This is not a book review.
At this moment, I am re-reading my copy of Stephenie Meyer’s Twilight. I believe it’s the seventh or eight time. And yes, I believe that I am still enjoying what I’m reading. Of the series it is may favorite.
I don’t own a lot of books (though my mother would highly object to this), but the few that I have I am fond of reading repeatedly. I have already told you about the multiple times I have read twilight. Before that I had finished reading Truman Capote’s In Cold Blood (about the murders of the Clutter family in Holcomb, Kansas in 1959 and a somewhat biography of the two killers Perry Edward Smith and Richard Hickock) for the third time.
Other books in my collection which I have read multiple of times are (to name a few): Suzanne Collins’ The Hunger Games (thrice); Dan Brown’s The Da Vinci Code (twice), and The Lost Symbol (twice); J.K. Rowling’s Harry Potter and Sorcerer’s Stone (twice), Harry Potter and the Chamber of Secretes (twice), Harry Potter and the Order of the Phoenix (thrice), and Harry Potter and the Deathly Hallows (twice); and the book that started it all, R.L. Stine’s Goosebumps (countless of volumes, countless of times when I was a kid).
I have also read works by local writers such as Liwayway Arceo’s Canal de la Reina (set in the time of Martial Law in the Philippines under the late President Ferdinand Marcos, a symbolic story that consummated with a terrible flood that brought all the characters lives together, read it four times), and Lualhati Bautista’s Gapo (Gapo is short for Olongapo, a province in the Philippines where principal American bases were located and how these bases affected the lives of Filipinos living near them, read it twice).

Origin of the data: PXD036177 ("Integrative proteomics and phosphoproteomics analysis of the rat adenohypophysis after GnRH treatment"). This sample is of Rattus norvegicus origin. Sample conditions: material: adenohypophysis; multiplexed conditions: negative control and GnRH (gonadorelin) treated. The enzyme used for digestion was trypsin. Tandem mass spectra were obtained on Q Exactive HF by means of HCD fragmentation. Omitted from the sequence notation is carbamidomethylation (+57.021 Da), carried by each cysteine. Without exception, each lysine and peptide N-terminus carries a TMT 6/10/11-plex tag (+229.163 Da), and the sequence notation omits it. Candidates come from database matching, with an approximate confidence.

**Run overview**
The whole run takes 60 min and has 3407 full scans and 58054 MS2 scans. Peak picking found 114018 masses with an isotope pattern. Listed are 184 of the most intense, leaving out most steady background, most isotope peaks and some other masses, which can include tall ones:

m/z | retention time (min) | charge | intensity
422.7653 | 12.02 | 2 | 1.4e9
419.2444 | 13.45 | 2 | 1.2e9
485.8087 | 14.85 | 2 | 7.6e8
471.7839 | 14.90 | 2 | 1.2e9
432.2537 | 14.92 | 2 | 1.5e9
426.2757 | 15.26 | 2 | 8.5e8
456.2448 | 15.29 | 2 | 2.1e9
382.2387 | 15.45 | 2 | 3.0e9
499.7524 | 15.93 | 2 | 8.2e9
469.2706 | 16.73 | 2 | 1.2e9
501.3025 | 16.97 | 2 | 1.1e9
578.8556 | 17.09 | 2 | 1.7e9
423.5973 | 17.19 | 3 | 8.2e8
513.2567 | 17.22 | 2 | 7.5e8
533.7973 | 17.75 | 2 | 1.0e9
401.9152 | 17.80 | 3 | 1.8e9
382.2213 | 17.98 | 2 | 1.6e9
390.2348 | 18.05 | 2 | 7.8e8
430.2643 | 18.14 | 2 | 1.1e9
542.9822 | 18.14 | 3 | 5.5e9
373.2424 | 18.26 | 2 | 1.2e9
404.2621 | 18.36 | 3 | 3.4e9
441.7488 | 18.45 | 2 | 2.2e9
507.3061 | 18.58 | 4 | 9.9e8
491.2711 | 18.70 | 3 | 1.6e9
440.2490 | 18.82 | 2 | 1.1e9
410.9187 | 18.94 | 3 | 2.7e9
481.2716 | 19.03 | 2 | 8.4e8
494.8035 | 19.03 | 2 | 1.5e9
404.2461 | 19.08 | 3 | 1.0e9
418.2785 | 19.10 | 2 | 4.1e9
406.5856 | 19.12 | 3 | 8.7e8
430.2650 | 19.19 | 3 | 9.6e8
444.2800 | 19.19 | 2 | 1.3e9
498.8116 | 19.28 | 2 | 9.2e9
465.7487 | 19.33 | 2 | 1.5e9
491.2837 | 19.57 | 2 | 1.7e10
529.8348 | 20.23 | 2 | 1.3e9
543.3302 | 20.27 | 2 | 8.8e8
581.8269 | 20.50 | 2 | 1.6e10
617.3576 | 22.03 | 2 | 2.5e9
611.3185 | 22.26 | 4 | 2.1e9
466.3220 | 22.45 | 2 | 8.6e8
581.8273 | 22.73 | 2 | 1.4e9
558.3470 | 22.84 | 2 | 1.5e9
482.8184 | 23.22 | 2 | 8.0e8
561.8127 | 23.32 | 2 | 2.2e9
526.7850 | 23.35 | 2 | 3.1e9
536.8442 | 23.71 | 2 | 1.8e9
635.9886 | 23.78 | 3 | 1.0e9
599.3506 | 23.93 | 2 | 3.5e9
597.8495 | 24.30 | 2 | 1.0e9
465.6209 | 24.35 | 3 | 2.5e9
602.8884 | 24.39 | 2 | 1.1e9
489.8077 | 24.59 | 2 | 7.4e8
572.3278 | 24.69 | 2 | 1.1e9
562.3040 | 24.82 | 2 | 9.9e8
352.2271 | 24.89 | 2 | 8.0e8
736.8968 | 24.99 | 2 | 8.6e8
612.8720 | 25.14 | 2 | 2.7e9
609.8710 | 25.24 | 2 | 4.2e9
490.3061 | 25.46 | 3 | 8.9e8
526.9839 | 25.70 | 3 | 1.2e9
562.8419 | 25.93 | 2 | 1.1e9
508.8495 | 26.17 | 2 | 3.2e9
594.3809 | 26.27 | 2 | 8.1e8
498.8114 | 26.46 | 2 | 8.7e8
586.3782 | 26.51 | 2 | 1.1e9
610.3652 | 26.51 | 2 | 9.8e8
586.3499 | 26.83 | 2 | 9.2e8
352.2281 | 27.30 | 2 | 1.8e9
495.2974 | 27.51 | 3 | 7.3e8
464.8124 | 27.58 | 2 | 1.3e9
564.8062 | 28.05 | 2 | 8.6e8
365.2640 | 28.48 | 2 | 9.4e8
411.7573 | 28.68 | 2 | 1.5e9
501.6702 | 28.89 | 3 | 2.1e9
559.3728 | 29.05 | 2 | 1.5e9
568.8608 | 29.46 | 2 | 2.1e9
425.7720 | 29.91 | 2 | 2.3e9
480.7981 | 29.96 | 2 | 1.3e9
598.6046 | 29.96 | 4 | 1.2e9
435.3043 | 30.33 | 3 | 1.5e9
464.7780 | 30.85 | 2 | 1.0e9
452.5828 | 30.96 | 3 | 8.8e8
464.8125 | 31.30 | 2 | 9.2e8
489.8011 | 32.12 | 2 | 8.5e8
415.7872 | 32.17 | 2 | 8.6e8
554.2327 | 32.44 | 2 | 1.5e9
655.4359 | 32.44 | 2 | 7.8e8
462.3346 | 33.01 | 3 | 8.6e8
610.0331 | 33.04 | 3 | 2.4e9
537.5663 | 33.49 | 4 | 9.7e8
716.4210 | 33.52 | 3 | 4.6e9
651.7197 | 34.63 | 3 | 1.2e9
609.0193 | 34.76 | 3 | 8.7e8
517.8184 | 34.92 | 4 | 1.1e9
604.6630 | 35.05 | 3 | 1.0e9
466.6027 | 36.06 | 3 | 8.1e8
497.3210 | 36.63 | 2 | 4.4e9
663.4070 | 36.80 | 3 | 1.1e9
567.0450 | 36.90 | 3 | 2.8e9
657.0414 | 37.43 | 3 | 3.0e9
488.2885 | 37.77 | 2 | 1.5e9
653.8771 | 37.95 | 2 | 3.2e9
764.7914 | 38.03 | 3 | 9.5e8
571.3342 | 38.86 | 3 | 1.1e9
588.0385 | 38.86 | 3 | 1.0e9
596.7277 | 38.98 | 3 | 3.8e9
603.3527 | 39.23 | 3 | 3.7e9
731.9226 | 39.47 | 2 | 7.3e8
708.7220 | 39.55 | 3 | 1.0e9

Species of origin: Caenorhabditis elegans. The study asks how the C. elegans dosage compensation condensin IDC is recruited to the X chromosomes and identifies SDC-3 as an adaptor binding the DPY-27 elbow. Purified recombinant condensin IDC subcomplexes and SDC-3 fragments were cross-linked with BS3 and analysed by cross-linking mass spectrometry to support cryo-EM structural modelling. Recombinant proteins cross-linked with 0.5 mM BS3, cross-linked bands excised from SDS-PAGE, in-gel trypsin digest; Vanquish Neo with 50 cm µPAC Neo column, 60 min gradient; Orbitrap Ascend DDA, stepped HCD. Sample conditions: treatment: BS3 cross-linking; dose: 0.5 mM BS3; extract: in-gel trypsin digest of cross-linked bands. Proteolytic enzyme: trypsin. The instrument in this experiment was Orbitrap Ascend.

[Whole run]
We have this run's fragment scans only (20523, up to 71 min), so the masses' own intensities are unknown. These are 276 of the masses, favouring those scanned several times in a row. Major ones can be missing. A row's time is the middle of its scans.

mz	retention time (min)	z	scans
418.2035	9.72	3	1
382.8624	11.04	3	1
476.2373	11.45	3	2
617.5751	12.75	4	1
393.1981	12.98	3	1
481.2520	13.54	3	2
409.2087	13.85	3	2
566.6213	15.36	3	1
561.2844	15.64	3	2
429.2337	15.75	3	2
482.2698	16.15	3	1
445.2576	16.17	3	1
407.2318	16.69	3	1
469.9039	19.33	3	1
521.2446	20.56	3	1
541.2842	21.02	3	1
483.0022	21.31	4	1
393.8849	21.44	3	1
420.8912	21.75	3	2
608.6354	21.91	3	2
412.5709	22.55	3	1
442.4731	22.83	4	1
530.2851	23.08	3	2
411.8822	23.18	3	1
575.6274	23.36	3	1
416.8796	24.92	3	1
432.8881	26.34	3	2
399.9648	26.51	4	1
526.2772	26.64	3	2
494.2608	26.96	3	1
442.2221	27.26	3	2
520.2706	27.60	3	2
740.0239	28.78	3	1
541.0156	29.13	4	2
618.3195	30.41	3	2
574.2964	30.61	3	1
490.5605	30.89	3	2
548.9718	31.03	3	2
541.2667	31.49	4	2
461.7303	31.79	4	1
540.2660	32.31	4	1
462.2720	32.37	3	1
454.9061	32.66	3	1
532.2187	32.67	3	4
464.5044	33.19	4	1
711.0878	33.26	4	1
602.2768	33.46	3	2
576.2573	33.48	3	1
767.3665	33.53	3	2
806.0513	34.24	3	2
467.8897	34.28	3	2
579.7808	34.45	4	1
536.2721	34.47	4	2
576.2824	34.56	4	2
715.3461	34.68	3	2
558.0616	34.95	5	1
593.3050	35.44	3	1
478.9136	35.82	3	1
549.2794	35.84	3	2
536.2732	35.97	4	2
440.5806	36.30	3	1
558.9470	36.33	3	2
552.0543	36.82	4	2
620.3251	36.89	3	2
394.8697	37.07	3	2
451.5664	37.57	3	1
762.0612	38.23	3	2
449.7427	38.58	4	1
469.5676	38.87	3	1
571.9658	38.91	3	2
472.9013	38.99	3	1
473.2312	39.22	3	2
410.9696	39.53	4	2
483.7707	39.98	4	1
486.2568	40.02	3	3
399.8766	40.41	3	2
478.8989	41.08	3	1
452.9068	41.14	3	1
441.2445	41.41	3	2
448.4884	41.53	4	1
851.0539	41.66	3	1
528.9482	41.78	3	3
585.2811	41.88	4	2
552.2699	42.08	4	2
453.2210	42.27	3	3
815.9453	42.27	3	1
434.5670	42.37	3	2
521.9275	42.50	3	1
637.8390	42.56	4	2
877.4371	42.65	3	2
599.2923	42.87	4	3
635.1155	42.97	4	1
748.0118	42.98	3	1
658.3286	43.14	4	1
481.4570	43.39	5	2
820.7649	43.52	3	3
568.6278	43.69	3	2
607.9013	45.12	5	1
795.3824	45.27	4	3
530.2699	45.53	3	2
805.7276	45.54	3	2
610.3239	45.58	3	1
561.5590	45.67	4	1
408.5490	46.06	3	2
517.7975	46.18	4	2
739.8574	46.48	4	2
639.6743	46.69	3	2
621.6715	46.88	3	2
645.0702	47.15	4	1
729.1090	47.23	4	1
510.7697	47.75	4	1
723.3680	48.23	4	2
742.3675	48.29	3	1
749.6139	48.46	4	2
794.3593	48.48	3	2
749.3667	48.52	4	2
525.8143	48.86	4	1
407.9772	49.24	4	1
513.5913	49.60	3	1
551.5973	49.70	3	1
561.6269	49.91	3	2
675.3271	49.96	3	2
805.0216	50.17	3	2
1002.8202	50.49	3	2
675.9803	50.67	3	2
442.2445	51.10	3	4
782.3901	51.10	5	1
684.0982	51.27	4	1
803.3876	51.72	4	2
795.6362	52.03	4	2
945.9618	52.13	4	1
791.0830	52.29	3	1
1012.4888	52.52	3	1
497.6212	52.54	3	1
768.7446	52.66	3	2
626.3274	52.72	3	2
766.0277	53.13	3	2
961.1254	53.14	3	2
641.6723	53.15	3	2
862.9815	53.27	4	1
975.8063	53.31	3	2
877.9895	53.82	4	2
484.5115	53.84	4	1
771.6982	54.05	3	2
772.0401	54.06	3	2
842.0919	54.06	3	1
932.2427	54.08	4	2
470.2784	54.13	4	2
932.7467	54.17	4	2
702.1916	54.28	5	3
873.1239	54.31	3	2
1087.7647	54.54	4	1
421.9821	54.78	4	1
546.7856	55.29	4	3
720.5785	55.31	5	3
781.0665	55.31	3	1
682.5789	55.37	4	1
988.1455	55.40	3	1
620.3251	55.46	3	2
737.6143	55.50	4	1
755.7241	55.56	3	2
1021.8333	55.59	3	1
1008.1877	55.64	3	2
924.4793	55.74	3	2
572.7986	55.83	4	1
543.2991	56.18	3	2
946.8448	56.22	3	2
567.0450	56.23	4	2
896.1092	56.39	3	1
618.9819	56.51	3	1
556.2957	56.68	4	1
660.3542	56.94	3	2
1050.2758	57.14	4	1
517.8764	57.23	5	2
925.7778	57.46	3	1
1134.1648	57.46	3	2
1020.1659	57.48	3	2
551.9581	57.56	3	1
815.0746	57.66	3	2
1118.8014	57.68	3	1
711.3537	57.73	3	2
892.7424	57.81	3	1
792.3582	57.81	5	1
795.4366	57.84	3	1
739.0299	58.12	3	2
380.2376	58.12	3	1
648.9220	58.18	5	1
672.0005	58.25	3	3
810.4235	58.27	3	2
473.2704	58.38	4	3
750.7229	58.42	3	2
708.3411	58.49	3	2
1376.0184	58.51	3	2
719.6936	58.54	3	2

Why do I keep reading these books instead of buying new ones (or borrowing)? I don’t like to borrow books, that takes care of that. I’d rather get to know my books better (yeah, that sounds weird), read things that I may have missed the first time I read them (Bella bought her groceries from the Thriftway, Perry Smith’s older brother was originally named after their father Tex Smith), I like my books to look like they have been read over-and-over (my copy of Twilight is so worn, tape holds the front cover in place), and I don’t want to shell out a lot of cash for some other books.
Of course I have books that I’ve only read once (so far) such as Thomas Harris’ Hannibal and Douglas Preston’s The Monster of Florence for some reasons. My copy of Hannibal was borrowed by my girlfriend and I hated The Monster (good thing I bought it on sale).
I guess, the books that really hold my interest keep on whetting my imagination’s appetite and thus I keep coming back to them. I don’t own a lot of books, the few that I have (most of them anyway, hate the Monster) are the ones I truly love. I read the entire Hunger Games in a bookstore that allows people to read within their store, and after reading the book there I bought it and read it again.
In a sense, therefore, one could say that I love books.
(I do not own the pictures, but I own books that have the same cover as these pictures. Whatever)